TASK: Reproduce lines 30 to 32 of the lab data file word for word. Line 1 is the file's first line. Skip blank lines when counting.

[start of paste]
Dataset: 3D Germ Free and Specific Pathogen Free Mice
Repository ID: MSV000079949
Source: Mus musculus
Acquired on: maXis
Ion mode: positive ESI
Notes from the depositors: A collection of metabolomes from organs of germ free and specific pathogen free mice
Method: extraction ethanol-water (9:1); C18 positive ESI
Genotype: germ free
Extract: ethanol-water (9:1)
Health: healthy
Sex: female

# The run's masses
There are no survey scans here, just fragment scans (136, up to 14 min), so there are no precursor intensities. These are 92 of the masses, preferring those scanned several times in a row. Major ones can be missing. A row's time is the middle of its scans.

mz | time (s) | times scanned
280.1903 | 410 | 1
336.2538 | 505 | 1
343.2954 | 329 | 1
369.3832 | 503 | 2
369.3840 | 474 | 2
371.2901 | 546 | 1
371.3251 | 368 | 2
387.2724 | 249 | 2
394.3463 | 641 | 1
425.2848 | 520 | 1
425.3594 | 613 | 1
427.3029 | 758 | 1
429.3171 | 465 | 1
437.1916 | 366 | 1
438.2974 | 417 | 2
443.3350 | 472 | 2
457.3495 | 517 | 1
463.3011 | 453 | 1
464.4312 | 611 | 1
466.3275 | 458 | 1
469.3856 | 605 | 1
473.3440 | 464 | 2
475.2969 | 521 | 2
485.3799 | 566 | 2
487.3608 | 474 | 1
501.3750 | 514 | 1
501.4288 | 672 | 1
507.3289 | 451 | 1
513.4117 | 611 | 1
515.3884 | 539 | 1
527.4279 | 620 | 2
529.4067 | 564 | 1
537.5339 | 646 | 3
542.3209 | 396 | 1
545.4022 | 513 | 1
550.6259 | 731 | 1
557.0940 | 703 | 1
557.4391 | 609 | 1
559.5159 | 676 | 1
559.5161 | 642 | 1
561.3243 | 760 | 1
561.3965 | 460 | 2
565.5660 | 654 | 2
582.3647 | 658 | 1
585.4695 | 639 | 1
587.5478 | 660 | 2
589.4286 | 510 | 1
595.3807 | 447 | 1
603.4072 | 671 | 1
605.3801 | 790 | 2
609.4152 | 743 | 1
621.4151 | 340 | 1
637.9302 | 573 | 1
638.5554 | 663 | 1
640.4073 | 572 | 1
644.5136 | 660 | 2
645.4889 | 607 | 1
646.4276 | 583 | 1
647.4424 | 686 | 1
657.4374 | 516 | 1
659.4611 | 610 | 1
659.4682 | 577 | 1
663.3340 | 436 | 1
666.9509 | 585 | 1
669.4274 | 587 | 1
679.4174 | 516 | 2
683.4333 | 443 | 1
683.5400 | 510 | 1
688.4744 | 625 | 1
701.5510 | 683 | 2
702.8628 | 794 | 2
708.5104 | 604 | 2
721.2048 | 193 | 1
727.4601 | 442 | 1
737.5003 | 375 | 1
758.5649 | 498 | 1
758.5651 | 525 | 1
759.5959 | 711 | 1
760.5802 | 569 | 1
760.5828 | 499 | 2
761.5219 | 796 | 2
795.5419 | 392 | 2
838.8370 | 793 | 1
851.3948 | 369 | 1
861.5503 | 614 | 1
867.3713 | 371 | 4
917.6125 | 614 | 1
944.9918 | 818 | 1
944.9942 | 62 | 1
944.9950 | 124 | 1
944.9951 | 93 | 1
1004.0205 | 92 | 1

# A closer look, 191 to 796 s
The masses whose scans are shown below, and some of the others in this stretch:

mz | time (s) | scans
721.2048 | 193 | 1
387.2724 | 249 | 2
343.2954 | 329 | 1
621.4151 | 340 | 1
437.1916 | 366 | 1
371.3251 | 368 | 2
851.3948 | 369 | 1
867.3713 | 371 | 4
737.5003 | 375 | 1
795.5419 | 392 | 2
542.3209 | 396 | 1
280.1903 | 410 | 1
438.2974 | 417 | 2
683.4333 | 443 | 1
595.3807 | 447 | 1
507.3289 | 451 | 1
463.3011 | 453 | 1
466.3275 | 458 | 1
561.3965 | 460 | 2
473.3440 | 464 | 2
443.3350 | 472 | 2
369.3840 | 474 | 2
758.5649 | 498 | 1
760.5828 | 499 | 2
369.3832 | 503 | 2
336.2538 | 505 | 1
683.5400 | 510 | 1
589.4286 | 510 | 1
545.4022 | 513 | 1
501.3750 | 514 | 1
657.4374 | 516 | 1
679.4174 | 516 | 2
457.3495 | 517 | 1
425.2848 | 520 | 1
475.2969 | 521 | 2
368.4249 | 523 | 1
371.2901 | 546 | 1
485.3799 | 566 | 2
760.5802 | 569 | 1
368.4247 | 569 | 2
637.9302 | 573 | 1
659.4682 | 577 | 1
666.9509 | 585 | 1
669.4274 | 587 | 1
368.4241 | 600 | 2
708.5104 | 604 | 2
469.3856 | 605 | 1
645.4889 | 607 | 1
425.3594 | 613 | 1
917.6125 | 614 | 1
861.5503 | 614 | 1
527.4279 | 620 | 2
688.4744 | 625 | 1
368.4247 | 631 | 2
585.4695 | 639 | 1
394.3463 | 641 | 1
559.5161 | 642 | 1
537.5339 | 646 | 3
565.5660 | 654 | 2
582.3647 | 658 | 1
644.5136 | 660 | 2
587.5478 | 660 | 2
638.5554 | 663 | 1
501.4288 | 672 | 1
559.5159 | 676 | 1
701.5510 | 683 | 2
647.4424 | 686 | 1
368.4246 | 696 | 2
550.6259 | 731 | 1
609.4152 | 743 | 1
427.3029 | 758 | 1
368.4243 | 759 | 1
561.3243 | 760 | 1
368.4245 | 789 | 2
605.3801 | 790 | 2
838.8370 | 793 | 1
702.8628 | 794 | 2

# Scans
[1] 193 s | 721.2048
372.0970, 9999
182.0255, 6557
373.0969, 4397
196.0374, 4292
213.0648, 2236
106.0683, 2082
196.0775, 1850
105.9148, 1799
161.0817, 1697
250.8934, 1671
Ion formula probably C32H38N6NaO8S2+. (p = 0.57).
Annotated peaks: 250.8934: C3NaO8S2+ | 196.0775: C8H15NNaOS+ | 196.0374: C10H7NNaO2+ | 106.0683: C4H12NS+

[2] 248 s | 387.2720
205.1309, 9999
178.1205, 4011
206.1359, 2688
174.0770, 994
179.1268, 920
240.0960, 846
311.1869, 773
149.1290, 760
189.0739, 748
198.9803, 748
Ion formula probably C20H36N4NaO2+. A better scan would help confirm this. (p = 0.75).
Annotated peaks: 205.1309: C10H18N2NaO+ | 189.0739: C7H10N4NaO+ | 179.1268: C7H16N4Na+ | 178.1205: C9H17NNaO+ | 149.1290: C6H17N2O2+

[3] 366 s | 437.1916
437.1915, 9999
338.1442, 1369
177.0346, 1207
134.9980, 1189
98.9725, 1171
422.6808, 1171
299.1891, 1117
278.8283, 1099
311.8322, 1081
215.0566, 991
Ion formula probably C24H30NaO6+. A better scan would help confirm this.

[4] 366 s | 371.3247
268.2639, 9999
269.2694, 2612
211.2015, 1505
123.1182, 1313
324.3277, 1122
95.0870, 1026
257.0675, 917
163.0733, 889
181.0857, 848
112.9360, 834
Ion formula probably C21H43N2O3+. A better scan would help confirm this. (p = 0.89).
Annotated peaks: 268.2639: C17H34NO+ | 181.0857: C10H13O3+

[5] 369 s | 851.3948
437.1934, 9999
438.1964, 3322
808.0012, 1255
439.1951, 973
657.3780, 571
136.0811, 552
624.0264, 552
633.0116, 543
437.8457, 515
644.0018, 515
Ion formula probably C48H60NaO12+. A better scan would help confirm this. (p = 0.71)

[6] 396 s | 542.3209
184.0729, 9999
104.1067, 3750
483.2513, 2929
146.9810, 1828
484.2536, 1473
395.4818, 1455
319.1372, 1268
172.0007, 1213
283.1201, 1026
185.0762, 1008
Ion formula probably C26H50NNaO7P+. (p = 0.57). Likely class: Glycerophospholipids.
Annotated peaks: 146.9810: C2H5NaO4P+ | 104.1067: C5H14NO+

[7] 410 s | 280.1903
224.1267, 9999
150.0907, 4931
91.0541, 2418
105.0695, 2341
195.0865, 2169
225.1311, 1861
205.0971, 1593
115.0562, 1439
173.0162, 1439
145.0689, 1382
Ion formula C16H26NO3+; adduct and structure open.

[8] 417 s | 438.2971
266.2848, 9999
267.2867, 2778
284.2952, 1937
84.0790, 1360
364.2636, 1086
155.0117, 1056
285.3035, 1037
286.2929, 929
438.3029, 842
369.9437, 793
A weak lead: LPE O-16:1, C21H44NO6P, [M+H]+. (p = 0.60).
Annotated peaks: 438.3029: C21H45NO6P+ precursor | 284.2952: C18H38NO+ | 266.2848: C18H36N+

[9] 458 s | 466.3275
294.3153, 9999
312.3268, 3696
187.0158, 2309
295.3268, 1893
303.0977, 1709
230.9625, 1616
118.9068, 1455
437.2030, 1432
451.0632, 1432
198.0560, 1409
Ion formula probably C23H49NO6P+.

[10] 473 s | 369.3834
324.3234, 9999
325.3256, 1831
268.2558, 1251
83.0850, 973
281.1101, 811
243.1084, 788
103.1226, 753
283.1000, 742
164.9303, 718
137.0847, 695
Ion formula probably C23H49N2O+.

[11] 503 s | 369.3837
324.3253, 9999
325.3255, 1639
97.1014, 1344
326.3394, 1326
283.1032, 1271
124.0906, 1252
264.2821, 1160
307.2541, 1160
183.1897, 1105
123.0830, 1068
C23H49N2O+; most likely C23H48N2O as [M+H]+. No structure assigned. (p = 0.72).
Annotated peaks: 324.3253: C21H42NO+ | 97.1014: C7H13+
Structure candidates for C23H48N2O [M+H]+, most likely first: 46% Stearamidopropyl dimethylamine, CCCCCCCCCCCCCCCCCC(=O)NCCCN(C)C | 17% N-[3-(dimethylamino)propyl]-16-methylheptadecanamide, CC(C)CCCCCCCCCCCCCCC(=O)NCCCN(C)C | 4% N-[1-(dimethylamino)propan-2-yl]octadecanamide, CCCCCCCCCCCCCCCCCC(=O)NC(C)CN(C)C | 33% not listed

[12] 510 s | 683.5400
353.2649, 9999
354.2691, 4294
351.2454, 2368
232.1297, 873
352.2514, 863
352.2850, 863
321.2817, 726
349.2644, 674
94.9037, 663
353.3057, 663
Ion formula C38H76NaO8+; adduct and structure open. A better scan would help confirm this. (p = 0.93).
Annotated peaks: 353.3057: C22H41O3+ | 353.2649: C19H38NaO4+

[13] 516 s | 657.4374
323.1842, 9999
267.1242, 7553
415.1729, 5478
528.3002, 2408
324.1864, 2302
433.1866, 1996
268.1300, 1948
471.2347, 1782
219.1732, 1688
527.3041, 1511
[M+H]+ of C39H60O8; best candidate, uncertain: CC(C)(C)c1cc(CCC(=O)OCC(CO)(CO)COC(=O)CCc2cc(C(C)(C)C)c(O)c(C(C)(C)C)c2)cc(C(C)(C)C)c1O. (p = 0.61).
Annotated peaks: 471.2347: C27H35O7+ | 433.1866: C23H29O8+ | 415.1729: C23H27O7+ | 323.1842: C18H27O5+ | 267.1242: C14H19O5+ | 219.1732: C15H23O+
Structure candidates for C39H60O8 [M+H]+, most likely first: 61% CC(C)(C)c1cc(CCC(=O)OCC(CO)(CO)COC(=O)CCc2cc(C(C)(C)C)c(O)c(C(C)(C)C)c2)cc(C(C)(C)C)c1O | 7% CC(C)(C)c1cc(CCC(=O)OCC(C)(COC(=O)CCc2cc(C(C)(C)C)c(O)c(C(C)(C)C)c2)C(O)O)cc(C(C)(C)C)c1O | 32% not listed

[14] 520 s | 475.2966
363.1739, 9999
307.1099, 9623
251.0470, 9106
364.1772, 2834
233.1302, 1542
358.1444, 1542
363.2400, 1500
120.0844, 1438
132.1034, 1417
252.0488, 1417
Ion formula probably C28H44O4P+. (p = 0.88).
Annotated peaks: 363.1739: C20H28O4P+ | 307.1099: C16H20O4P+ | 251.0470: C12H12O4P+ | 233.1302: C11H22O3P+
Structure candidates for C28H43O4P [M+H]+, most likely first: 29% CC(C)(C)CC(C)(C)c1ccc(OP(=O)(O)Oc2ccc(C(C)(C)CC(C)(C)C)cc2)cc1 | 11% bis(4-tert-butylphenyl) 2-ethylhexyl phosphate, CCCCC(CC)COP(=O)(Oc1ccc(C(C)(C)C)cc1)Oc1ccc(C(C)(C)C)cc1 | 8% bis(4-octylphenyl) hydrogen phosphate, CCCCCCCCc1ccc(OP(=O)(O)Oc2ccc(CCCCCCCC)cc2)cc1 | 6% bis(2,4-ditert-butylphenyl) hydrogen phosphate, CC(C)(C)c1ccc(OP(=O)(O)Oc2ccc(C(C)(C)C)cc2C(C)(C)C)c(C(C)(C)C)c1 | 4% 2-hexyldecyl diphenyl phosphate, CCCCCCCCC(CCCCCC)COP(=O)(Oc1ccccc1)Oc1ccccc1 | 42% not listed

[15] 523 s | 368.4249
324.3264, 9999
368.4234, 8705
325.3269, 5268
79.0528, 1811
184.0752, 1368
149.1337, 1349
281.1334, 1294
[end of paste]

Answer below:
443.3350 | 472 | 2
457.3495 | 517 | 1
463.3011 | 453 | 1